Wednesday, May 9, 2012

The Kindness Project


Too often kindness is relegated to a random act performed only when we’re feeling good.  But an even greater kindness (to ourselves and others) occurs when we reach out even when we aren't feeling entirely whole . It’s not easy, and no one is perfect. But we’ve decided it’s not impossible to brighten the world one smile, one kind word, one blog post at a time. To that end, a few of us writers have established The Kindness Project.

In my work, I talk to a lot of really fatigued parents. They come to me because they have had it UP TO HERE with their kid, who is constantly arguing, hitting, kicking, spitting, back talking, etc. etc. They come to me because they are looking for answers--and for a way to make the kid act like a civilized human being.

Usually, by the time they make the appointment, they've tried every consequence allowed within the bounds of decent parenting: they've confiscated toys, privileges, video games, whatever. And they're spending nearly all their time yelling at or criticizing the kid. They're desperate to stop the shouting and the fighting, but they don't know how else to make the bad behavior GO AWAY.

So, when I tell them that the first thing they need to do is start praising the kid for the slightest good behavior, and playing with the kid in this special way ... that feels pretty weird.

Except: it works. Oh, man. Does it ever work.

There are a few reasons why. First, yes, you're rewarding behavior you'd like to see more often. But also? You're showing the kid you LIKE him.

And guess what? A kid who feels liked is more likeable.

A PERSON WHO FEELS LIKED IS MORE LIKEABLE. 

You know it's true! When you feel disliked, what do you do? You probably either withdraw (*raises hand*) or you decide you don't like the person who you think dislikes you. Result? You probably act less friendly. You actually become less likeable (at least, toward the person you think doesn't like you).

But when you feel liked? You feel safe. You reach out. You connect. You're filled up a little more, so you can give a little more. It makes you braver. It helps you get through tough times, because you've got some emotional reserve in the bank.

By focusing on noticing the quiet "good behaviors" amidst all the "noise"--the information and drama and doomsday predictions tossed at us every day--we can nurture a community. By stretching a little, and letting people know when they've done something good, kind, considerate, compassionate, neat, cool, interesting, fantastic, awe-inspiring, useful, practical, difficult, impressive, selfless, quirky, original, classic, elegant ... or even just noticing them and acknowledging their place in our community, we can make it better. By taking the first step toward someone (even when it doesn't seem "deserved" or super-special, even when you're feeling tired and overwhelmed by all your own stuff), you can increase the chance we'll all benefit from his or her gifts, whatever they are.

It takes a few seconds. And a little bit of thought. Not much more than that. Even so, I know I don't do it often enough. Now I'm going to try a little harder.

Here are the other bloggers who are participating in this project. I'm honored to be associated with them:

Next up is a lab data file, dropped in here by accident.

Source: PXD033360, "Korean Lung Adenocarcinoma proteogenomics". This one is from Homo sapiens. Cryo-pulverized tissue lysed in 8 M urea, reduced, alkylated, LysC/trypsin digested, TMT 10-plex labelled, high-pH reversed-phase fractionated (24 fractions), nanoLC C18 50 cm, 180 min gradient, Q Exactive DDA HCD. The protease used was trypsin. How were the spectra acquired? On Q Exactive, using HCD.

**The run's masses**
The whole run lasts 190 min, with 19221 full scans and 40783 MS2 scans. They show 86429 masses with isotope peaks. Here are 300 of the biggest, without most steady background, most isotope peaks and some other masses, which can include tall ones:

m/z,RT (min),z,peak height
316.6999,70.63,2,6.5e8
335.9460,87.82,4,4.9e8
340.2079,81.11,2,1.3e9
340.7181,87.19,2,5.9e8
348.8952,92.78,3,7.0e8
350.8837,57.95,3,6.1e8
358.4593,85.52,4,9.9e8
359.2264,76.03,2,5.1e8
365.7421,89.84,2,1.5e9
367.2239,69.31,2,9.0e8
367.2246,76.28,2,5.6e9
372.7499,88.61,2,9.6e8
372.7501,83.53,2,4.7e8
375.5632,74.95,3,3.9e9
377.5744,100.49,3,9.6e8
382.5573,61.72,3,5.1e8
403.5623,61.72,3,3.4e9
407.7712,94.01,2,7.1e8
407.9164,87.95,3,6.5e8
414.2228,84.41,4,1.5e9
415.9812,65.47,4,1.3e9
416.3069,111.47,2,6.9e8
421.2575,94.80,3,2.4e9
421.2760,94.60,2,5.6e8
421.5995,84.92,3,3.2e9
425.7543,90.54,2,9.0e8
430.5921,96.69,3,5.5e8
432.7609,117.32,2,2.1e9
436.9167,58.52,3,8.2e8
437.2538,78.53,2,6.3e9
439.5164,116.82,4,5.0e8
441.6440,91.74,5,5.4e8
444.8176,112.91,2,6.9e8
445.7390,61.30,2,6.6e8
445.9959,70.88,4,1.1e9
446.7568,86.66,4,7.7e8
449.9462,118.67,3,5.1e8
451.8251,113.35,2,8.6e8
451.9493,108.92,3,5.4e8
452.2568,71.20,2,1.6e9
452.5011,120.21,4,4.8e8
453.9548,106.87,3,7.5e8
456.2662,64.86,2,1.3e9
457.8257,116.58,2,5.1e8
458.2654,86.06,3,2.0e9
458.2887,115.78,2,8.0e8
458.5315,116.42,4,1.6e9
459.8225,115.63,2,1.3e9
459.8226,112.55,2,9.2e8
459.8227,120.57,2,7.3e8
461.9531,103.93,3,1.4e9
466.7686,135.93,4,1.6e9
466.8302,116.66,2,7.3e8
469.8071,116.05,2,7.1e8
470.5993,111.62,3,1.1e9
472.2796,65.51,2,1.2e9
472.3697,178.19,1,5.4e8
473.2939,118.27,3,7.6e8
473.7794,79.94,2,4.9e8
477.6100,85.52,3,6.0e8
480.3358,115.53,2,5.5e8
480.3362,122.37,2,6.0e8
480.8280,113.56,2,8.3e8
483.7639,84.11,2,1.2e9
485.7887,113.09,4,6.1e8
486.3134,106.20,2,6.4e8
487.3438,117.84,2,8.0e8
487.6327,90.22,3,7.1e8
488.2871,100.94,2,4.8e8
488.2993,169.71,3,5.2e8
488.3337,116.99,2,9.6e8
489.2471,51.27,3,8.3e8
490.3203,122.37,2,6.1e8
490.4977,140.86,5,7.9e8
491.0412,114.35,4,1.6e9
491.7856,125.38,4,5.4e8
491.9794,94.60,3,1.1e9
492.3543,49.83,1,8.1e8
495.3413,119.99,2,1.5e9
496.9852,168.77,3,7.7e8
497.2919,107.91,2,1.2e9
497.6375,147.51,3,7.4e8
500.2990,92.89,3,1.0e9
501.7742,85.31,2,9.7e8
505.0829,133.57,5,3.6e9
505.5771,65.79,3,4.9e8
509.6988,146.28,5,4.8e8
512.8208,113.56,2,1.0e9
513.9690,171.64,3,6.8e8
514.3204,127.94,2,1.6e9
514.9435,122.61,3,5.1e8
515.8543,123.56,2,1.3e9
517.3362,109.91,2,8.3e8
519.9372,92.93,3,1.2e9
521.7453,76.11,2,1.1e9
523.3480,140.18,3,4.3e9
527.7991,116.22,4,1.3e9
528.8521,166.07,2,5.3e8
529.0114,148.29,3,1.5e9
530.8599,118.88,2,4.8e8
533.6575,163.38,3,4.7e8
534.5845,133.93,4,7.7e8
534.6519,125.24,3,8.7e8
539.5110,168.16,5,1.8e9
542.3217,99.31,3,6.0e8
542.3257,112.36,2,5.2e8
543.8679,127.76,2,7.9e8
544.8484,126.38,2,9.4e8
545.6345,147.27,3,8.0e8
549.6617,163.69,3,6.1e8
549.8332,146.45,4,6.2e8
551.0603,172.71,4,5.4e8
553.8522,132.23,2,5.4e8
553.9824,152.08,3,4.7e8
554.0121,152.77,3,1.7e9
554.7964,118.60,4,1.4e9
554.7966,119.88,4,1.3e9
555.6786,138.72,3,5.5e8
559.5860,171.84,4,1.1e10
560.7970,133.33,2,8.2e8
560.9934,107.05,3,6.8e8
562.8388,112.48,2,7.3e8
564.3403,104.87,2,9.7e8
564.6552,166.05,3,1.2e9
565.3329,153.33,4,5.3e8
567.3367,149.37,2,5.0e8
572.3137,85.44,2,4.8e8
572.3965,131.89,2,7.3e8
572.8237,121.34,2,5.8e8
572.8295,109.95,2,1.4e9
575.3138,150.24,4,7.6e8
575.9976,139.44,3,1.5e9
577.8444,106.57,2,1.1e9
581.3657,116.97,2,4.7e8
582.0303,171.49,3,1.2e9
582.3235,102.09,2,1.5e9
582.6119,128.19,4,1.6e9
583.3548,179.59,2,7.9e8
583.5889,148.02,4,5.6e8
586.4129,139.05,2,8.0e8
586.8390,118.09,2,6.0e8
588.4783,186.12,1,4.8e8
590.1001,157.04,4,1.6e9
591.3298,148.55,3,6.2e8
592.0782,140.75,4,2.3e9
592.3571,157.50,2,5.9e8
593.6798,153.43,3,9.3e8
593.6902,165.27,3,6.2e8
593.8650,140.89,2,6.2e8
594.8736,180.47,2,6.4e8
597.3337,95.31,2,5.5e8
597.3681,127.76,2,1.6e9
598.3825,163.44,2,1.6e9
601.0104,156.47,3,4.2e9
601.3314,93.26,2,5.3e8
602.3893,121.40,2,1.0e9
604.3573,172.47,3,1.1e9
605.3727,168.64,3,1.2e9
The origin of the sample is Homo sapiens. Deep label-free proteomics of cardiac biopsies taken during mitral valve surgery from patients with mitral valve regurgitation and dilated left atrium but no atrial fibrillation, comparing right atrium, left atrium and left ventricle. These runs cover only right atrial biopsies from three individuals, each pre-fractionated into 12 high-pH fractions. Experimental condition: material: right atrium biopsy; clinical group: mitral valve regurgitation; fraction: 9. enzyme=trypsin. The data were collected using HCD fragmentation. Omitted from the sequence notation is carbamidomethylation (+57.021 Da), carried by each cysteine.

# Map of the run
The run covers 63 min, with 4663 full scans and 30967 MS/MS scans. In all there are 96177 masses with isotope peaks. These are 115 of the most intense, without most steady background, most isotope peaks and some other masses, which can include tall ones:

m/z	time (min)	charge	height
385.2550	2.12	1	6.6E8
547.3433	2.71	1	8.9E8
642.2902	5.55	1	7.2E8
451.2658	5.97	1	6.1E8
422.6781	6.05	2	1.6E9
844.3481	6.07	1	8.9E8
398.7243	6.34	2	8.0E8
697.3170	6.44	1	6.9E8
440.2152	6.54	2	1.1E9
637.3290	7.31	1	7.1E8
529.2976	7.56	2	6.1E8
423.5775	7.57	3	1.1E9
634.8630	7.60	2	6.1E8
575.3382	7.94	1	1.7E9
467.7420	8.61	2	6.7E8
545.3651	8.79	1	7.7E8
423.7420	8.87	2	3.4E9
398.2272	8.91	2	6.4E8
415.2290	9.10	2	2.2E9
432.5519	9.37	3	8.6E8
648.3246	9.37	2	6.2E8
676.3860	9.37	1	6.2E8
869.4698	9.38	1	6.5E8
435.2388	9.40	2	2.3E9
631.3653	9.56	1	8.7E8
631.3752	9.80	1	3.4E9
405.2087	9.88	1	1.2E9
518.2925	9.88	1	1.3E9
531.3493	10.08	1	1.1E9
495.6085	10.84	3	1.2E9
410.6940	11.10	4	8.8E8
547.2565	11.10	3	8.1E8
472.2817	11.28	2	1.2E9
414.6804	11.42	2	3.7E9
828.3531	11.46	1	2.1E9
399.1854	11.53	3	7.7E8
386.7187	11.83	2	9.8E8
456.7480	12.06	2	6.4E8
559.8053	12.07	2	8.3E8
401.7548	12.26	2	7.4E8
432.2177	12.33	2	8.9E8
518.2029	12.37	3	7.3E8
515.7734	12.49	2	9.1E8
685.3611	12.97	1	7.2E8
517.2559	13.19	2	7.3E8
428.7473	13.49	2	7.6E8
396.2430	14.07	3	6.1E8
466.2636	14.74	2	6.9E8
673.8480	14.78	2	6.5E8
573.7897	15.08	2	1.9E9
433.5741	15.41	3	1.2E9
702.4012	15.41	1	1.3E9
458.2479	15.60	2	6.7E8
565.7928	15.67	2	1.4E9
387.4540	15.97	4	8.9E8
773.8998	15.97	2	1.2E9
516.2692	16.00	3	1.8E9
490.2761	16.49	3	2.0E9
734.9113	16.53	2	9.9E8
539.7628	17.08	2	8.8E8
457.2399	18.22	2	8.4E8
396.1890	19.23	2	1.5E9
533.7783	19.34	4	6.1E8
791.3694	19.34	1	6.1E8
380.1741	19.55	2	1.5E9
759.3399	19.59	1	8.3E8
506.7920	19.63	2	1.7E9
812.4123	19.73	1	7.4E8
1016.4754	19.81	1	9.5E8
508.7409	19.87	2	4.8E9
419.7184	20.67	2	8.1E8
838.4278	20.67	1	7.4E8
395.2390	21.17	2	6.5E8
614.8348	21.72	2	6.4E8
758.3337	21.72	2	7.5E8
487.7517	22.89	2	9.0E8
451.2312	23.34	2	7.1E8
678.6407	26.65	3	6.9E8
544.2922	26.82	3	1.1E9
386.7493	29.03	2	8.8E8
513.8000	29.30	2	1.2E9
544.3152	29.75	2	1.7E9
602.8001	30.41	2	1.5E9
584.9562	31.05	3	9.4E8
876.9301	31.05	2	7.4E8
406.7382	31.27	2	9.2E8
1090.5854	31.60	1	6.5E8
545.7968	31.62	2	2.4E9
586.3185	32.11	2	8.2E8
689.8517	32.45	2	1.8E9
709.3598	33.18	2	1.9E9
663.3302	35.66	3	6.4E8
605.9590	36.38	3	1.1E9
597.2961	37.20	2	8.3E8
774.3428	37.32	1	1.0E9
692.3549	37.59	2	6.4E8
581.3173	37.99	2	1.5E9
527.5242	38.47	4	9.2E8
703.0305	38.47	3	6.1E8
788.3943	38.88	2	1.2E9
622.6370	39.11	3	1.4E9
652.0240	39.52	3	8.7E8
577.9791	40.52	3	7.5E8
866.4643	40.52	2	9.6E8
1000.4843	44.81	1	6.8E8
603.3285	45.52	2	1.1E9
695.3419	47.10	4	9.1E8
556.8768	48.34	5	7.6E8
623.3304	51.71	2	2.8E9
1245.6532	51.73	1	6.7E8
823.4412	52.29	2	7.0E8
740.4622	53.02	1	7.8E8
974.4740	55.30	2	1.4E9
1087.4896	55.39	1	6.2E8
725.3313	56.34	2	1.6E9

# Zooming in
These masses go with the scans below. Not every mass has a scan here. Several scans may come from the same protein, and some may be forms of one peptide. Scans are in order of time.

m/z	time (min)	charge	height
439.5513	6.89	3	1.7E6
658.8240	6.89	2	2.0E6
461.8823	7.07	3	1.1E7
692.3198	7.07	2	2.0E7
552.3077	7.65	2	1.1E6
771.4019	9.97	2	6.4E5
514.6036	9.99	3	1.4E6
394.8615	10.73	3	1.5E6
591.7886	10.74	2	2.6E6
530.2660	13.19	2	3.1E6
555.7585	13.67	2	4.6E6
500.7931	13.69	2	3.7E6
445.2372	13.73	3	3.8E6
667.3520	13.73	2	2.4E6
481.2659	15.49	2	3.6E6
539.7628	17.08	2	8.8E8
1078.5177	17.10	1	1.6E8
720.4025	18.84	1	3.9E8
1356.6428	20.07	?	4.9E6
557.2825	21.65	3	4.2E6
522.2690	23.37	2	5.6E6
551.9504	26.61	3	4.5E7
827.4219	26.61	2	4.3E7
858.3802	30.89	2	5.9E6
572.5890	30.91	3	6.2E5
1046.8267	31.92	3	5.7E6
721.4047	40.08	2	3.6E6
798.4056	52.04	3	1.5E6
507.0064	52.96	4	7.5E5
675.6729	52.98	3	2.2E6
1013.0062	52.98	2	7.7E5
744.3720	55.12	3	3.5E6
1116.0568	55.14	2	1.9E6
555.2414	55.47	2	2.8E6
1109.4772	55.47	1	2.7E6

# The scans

Jessica Corra
Elizabeth Davis
Christa Desir
Liza Kane
Amie Kaufman
Sara Larson
Matthew MacNish
Sara McClung
Gretchen McNeil
Tracey Neithercott
Lola Sharp
Michele Shaw
Meagan Spooner
Carolina Valdez Miller

We post the second Wednesday of every month. Want to join us? Grab our button and spread a little kindness.

28 comments:

  1. Oh, so true. I've seen it work with students. A small bit of kindness can make a student's day, and sometimes it's hard to find something to praise with a difficult student -- but oh so worth it.

    And I've felt the opposite myself. Yes -- I withdraw pretty quickly if someone seems unfriendly. Which only makes me seem more less friendly.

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  2. I can't disagree with your logic, losing temper and shouting usually makes me feel the same as the kid, no-one comes out of it well.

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  3. It's like the opposite of death by a thousand cuts. If you do a thousand tiny nice things a day, lift other people up in a thousand little ways, maybe it will all add up to one big thing. Maybe if we all act that way, it will reach a critical mass, and the world will be a better place.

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  4. This is so, SO true. Kindness breeds kindness just as surely as cruelty breeds cruelty. Lovely opening post for the series!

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  5. My husband and I used to do this with my oldest. It didn't work too well. He's got his own challenges, which might explain that. We still do it, but we can definitely do better. We've been working hard at doing this with the boys' school work, especially in the subjects they struggle with. If they feel good about the small accomplishments, they'll feel better about themselves, which will make a huge difference when it comes to the stuff they struggle with. At least that's what we're hoping for.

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  6. What a beautiful post -- I'm honoured to be associated with YOU, Sarah. Although what you say makes perfect sense, I don't think I've ever seen it laid out so clearly before. Bet it works with adults, too... you've got me thinking!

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  7. I love this, Sarah. It's such a simple concept at the base, but it's so easy to forget.